FOR IMMEDIATE RELEASE
Sometimes it’s hard to concentrate in a meeting, but being ‘present’ could give you an outcome beyond expectation
Many businesses have a problem with meetings – people are physically in the room, but their mind is somewhere else. It’s infuriating for their co-workers and can render an opportunity to be productive as a total waste of time. According to Craig Jarrow, aka the Time Management Ninja, there’s one golden rule: “If you are in the meeting, you are in the meeting.” This means if you are going to be in the room, you must participate. You cannot attend if you are going to work on other things.
The Potential Project, a leading global provider of organisational effectiveness programmes, specialise in teaching the tools we need for enhanced focus, clarity of mind and resilience, which is vital for modern-day working life and effective collaboration. “We have all experienced being with people who are not present with us,” explains Daniel Stane, senior consultant and facilitator at the Potential Project. “We have also caught ourselves not being fully present with others, yet the greatest gift you can give another person is the value of your full presence. The essence of meetings with mindfulness is to be fully present with the people we are with, for as long as we are with them. In this way, every meeting can be an exercise in mindfulness. The person or people we are with are the focus or anchor for our attention.”
Their advice is that to be fully present with those you are with is not only respectful, it can also be an efficient and effective way to get to the point, cover your agenda, manage your time, and be clear on actions and decisions. Following on, it also means you can end the meeting in a clear, concise way and move on to your next task.
There are three phases in every meeting:
When you are going to a formal meeting: take a break with mindfulness before you enter the meeting (three full, deep breaths). This allows you to let go of what you are coming from and allows you to better focus on what is coming up. If your corporate culture allows it, the meeting can start like this for all participants.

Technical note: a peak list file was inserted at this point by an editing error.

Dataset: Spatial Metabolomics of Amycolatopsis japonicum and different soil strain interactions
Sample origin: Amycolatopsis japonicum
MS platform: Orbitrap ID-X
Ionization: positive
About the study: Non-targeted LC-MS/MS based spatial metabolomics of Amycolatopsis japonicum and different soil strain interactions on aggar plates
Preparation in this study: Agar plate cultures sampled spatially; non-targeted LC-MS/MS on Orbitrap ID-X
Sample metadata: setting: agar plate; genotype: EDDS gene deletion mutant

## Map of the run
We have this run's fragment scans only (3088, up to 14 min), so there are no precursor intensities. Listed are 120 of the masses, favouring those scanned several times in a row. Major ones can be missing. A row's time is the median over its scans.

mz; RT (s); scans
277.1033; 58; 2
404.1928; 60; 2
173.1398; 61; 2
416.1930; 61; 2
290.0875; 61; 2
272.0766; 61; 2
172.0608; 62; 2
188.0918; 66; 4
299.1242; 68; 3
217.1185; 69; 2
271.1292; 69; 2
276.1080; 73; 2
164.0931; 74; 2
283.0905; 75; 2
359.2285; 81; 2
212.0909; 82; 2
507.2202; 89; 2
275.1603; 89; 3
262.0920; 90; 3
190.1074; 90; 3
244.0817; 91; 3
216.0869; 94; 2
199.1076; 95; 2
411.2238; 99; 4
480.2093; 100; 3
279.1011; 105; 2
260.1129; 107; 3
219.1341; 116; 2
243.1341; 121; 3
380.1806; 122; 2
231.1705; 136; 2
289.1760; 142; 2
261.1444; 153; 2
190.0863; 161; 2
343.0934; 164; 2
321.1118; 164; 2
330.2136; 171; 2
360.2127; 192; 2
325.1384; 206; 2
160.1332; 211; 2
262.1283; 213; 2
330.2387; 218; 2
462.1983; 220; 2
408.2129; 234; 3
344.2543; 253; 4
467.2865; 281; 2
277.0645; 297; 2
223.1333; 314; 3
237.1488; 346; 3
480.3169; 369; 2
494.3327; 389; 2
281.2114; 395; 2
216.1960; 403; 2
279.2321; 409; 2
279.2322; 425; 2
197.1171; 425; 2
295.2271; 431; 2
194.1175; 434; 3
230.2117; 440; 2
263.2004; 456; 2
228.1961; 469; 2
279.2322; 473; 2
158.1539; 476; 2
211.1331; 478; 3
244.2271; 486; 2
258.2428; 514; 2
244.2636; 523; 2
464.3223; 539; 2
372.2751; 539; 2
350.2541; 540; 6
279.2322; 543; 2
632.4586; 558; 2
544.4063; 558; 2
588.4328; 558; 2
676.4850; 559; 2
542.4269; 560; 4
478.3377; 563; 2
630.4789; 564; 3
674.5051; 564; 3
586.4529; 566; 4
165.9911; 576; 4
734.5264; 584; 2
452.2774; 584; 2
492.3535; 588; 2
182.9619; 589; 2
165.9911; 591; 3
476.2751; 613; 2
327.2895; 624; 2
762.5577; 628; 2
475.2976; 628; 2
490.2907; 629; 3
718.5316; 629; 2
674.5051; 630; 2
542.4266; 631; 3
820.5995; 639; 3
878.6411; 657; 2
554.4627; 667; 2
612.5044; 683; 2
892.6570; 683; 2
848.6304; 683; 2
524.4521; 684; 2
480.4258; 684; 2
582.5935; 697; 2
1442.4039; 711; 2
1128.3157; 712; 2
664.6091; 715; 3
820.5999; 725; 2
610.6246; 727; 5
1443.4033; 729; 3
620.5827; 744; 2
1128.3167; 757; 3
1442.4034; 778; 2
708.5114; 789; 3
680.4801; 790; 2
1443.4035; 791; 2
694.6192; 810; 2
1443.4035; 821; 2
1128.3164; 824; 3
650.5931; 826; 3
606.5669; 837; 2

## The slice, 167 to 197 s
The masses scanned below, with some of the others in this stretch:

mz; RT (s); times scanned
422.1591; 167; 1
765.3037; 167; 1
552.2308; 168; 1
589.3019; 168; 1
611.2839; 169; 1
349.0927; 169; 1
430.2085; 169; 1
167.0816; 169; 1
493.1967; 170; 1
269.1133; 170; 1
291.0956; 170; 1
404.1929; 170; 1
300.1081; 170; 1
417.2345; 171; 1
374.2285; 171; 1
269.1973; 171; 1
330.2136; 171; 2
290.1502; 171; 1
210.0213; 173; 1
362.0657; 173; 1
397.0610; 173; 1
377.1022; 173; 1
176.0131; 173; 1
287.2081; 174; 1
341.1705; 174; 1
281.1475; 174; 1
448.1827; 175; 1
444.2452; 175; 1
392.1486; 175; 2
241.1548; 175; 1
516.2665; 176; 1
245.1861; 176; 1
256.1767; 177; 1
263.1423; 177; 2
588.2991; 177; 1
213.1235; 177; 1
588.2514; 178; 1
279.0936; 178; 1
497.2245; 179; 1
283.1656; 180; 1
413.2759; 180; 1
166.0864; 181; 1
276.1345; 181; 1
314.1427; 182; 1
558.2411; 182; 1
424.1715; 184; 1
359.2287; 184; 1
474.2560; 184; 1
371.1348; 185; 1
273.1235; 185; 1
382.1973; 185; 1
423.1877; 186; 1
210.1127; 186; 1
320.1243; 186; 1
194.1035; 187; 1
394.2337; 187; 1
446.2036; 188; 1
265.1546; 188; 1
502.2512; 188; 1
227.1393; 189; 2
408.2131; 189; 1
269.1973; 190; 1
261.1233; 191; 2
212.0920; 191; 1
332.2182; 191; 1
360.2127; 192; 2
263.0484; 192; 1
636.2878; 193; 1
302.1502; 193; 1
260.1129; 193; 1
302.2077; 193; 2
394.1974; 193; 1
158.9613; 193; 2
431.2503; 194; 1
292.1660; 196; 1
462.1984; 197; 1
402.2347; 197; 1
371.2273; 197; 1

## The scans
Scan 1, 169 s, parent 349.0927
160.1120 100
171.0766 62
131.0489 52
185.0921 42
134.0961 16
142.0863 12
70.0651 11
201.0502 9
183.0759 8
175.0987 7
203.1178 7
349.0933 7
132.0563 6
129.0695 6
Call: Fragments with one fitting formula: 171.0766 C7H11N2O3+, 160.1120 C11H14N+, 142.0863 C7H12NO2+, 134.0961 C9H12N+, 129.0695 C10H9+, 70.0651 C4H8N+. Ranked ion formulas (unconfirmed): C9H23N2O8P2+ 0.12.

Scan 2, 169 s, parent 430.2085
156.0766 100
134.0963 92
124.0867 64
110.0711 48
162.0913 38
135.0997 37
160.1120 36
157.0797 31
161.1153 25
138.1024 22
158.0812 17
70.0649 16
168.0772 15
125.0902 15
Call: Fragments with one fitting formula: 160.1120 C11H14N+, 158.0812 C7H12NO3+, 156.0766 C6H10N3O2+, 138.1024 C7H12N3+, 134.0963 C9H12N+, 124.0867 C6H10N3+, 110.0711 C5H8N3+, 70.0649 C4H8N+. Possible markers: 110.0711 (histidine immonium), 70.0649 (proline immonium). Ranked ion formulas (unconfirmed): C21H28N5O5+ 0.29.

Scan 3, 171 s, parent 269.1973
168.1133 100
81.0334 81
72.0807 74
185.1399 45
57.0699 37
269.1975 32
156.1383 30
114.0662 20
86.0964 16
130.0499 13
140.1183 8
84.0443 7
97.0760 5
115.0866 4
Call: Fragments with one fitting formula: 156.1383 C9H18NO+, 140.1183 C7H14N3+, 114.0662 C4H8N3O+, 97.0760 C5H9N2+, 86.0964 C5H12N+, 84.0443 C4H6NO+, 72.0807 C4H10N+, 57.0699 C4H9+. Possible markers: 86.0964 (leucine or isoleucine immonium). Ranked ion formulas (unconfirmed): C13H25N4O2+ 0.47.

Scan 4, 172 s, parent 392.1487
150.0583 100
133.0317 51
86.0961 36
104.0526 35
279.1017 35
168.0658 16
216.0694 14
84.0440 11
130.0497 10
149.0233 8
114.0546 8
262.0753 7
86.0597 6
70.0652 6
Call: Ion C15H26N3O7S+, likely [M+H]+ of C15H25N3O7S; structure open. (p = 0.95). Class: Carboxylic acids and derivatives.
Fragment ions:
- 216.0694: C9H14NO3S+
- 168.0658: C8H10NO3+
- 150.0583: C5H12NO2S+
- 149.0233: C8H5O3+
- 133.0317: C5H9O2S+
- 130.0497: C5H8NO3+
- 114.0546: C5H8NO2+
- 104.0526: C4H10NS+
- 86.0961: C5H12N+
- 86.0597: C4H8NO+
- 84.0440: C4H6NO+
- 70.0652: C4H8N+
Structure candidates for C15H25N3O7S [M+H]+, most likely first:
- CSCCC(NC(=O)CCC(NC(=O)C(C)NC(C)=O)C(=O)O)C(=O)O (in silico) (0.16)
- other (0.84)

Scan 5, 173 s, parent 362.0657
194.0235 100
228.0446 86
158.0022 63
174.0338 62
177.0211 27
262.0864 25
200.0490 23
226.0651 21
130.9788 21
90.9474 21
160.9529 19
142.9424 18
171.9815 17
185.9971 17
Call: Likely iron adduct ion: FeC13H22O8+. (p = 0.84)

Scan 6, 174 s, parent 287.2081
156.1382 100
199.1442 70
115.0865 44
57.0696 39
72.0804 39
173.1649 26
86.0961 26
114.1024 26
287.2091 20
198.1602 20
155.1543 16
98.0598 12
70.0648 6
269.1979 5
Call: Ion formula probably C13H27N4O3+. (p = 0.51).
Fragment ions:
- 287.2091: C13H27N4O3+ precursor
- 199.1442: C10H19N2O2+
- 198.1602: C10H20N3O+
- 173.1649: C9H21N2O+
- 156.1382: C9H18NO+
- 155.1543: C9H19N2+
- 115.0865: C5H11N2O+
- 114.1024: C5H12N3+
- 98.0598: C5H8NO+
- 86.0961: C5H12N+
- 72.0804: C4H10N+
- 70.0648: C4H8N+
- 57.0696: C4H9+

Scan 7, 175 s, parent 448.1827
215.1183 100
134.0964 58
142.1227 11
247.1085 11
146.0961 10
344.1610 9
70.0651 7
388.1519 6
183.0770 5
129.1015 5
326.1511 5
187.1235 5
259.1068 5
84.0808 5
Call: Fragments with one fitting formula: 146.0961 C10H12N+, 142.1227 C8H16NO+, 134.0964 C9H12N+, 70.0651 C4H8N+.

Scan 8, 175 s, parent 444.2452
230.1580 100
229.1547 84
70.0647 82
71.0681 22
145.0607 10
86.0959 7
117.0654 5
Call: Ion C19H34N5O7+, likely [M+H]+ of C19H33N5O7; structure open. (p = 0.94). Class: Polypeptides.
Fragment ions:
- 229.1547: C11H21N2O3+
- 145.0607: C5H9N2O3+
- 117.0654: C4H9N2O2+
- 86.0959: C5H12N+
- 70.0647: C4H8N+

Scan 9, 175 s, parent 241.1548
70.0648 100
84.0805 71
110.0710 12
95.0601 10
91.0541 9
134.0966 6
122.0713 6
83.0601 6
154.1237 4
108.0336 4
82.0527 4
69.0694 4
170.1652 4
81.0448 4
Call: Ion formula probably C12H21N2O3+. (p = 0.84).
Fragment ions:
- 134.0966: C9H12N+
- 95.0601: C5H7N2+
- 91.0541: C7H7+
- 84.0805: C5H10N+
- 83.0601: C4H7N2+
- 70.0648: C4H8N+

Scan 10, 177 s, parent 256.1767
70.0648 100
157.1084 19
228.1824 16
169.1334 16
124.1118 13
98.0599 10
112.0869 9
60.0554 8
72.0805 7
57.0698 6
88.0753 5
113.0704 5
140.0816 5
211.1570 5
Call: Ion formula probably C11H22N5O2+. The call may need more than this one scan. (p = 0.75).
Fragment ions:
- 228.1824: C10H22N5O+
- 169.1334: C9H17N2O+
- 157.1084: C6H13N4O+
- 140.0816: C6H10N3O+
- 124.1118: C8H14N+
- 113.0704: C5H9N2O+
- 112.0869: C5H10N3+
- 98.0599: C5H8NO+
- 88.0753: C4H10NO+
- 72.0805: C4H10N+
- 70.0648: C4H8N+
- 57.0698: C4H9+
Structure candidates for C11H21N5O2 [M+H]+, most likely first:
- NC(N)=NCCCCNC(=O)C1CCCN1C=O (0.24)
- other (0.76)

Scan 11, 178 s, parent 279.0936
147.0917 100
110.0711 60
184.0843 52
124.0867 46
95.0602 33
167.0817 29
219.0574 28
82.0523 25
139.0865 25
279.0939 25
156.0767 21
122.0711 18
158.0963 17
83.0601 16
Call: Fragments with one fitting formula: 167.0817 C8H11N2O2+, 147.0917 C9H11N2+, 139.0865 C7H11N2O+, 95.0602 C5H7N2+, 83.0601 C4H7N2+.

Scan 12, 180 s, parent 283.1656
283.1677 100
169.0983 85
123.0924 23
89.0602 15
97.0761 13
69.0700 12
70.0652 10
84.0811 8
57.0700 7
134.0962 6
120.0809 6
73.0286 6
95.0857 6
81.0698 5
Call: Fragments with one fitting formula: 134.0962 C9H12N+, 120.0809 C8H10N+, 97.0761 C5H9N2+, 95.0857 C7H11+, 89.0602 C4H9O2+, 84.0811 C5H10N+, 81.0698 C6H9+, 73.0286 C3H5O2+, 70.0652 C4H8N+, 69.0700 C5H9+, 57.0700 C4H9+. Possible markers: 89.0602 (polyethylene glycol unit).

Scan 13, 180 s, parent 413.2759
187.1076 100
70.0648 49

2. The meeting itself
The basic principle is to be fully present with the people you are with, for as long as you are with them. If all meeting participants are fully present and engaged with each other and the common agenda, it will save time and energy for all making for a shorter and more effective meeting, whilst at the same time everyone will have a better experience in the room.
3. Closing the meeting
Mindful meetings can be brought to a close so they do not drag on unnecessarily and where everyone is more comfortable. Be direct enough with one another to bring the meeting to a close and be clear on accomplishments and next steps.
But don’t limit this framework to just your formal meetings which take place in The Clubhouse boardrooms and meeting rooms – you can use this in a variety of situations. For informal meetings, such as meeting people in our open plan, flexible meeting areas, at the coffee machine, in the corridor, at the desk or on your way to work, you can employ the same three principles and get the most out of your agenda.
This article was originally featured in The Informer. To read the full magazine, visit the link below:
The Clubhouse was founded in 2012 by Adam Blaskey who was frustrated with meeting important clients in uninspiring, unproductive places around London. This ignited the idea to create a better way to do business and to fill the gap between a serviced office and meeting in hotel lobbies or coffee shops.
14 Jul 2017 00:00
Copyright © 2018 JournoLink Ltd. All Rights Reserved